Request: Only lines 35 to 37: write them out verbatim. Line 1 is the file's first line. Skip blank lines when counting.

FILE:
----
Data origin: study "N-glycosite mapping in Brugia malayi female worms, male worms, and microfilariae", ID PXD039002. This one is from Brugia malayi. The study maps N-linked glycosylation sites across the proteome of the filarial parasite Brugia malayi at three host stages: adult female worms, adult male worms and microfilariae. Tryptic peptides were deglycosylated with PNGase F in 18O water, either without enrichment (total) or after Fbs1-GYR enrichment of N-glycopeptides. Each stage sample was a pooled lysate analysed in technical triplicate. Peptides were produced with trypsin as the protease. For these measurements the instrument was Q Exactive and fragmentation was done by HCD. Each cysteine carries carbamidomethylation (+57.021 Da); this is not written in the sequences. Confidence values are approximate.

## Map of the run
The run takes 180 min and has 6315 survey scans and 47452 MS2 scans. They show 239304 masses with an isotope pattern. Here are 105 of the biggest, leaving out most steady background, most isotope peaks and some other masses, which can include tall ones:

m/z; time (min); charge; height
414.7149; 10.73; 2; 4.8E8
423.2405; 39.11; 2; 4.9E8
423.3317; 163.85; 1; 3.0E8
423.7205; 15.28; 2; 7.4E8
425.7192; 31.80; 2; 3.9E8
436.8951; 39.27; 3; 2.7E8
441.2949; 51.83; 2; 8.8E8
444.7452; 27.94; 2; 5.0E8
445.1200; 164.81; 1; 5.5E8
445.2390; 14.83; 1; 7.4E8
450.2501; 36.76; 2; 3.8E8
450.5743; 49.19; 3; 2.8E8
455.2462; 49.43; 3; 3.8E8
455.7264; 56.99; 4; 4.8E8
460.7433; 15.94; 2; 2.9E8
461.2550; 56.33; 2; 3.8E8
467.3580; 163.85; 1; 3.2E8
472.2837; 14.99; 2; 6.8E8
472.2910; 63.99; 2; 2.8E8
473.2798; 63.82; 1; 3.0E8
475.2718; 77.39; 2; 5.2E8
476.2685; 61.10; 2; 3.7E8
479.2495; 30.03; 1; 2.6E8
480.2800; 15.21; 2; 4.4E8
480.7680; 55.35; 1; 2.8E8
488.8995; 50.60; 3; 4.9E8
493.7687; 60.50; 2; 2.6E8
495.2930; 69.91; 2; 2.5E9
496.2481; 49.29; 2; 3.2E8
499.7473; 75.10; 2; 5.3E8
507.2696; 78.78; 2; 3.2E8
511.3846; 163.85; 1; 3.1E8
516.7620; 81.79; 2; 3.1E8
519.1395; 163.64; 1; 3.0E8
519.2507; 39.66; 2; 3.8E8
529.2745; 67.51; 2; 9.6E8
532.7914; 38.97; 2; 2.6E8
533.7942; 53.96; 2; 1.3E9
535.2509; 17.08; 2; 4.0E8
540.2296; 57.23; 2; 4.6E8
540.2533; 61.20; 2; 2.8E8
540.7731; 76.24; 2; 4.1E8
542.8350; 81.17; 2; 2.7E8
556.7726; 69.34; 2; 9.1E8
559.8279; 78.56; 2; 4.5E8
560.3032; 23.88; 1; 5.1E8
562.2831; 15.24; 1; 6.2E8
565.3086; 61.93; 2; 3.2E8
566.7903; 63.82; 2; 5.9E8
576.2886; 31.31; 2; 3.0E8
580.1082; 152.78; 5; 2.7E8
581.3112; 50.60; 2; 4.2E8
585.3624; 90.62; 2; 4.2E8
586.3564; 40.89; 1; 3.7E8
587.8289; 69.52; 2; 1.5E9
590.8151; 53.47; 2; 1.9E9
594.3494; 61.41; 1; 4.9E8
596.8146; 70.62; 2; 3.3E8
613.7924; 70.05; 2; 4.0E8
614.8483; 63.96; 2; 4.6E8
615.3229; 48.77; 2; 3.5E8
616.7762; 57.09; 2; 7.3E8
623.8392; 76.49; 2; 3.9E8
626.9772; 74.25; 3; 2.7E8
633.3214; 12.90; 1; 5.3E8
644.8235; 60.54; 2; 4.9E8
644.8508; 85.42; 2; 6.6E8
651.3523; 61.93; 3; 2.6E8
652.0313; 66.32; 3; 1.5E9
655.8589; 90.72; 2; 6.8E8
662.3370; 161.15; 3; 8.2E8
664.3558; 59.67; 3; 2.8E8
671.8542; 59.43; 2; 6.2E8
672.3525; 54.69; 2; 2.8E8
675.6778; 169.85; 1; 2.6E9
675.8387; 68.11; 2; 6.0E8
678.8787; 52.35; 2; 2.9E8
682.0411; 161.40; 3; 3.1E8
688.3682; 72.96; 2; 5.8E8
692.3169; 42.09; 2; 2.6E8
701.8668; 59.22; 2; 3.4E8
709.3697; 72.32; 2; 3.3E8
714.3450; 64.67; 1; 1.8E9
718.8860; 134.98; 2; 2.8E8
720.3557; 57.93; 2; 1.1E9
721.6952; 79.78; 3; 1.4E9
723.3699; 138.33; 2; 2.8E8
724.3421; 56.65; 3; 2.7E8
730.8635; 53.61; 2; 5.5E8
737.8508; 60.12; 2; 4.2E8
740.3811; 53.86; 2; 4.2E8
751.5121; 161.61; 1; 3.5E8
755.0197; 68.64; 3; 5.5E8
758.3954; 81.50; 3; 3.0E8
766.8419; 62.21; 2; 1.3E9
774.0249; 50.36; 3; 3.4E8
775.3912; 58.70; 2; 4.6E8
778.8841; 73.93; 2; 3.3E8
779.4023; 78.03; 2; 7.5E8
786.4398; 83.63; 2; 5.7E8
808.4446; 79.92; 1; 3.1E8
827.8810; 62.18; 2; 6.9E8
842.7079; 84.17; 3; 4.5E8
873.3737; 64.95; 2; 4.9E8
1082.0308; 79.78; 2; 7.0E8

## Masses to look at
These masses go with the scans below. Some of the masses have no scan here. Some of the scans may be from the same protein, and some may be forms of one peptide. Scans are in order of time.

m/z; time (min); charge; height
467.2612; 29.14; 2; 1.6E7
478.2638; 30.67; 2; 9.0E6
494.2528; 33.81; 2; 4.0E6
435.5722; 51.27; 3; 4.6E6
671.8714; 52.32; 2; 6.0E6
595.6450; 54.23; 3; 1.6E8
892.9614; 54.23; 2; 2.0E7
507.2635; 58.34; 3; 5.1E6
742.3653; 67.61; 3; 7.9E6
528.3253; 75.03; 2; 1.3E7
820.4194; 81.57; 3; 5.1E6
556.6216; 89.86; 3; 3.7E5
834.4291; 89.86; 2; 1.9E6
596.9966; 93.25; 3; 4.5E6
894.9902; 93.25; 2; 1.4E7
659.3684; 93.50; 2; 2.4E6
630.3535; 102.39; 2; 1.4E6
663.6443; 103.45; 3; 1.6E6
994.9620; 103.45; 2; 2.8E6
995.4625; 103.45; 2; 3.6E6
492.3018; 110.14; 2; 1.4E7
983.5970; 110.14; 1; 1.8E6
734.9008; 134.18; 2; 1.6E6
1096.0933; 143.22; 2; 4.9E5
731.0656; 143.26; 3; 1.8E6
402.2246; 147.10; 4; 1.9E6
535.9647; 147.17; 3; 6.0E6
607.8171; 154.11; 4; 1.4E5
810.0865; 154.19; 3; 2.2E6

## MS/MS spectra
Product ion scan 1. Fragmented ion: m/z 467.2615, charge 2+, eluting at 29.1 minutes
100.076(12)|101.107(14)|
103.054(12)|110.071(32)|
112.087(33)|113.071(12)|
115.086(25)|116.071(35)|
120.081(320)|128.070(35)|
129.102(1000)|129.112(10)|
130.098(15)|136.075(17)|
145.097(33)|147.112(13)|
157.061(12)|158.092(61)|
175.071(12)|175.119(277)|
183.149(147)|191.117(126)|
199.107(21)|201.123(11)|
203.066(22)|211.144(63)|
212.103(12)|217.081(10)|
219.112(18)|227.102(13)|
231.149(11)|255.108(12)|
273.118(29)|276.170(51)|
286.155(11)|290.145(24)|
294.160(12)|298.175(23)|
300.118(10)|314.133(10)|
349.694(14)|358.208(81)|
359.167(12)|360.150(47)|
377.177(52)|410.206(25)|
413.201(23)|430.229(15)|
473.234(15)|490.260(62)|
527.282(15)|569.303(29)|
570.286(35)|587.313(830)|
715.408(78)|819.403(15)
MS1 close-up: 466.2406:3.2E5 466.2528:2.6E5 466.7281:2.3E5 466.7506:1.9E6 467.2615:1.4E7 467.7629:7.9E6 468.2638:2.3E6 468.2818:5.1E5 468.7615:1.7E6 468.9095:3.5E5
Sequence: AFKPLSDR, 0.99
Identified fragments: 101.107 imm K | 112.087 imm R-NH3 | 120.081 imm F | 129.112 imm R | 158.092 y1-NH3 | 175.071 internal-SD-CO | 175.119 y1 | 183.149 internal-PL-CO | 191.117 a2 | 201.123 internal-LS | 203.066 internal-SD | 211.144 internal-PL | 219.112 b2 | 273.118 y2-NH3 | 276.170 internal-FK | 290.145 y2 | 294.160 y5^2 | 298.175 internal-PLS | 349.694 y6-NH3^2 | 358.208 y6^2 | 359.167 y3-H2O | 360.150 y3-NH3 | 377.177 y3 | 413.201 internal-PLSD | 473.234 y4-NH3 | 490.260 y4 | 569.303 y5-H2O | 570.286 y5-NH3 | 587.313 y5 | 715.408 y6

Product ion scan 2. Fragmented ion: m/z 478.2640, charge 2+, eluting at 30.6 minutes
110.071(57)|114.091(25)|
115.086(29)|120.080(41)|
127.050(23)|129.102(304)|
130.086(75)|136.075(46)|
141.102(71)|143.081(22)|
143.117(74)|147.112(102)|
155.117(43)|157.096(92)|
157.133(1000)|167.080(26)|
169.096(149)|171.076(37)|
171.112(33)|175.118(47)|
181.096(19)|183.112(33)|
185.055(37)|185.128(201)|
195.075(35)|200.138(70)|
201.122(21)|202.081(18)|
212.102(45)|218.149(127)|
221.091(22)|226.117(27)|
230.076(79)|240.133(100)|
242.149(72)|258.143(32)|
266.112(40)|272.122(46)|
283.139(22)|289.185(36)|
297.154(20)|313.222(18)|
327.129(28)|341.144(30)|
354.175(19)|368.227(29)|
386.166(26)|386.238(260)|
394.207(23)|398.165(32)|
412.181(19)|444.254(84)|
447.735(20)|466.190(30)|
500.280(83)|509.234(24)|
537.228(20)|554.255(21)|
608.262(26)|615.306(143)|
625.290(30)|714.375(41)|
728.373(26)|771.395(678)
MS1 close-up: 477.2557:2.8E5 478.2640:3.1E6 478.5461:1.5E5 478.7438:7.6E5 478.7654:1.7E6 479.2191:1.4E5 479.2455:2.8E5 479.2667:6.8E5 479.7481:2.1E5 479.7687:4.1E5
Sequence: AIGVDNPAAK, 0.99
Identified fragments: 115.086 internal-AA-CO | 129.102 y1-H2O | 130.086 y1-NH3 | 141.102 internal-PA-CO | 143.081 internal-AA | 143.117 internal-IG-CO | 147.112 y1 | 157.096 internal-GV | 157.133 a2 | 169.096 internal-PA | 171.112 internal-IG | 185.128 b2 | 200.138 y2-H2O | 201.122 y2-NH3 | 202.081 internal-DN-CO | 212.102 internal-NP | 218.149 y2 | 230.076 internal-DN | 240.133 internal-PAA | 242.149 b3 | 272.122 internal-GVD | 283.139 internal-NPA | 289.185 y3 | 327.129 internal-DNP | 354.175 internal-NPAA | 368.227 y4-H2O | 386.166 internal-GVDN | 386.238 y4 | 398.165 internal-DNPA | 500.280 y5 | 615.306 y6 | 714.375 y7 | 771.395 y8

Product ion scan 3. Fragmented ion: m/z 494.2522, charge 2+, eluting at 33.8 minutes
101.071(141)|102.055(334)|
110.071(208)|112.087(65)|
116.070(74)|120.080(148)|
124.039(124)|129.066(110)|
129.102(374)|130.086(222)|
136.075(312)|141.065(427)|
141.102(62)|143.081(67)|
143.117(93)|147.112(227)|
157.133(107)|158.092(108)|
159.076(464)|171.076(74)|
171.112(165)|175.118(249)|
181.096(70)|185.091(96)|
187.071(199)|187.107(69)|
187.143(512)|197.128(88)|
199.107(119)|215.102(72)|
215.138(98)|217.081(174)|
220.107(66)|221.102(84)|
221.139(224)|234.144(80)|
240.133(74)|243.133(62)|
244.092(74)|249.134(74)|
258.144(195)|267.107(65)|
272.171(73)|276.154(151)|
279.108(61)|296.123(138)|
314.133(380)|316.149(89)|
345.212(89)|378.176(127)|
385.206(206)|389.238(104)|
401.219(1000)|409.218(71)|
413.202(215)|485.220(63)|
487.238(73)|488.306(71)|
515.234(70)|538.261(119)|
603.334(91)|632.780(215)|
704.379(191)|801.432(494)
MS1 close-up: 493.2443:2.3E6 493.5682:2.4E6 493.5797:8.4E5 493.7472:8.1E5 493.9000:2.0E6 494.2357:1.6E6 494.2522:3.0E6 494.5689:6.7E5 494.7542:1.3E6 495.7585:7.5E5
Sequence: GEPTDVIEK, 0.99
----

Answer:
507.2696; 78.78; 2; 3.2E8
511.3846; 163.85; 1; 3.1E8
516.7620; 81.79; 2; 3.1E8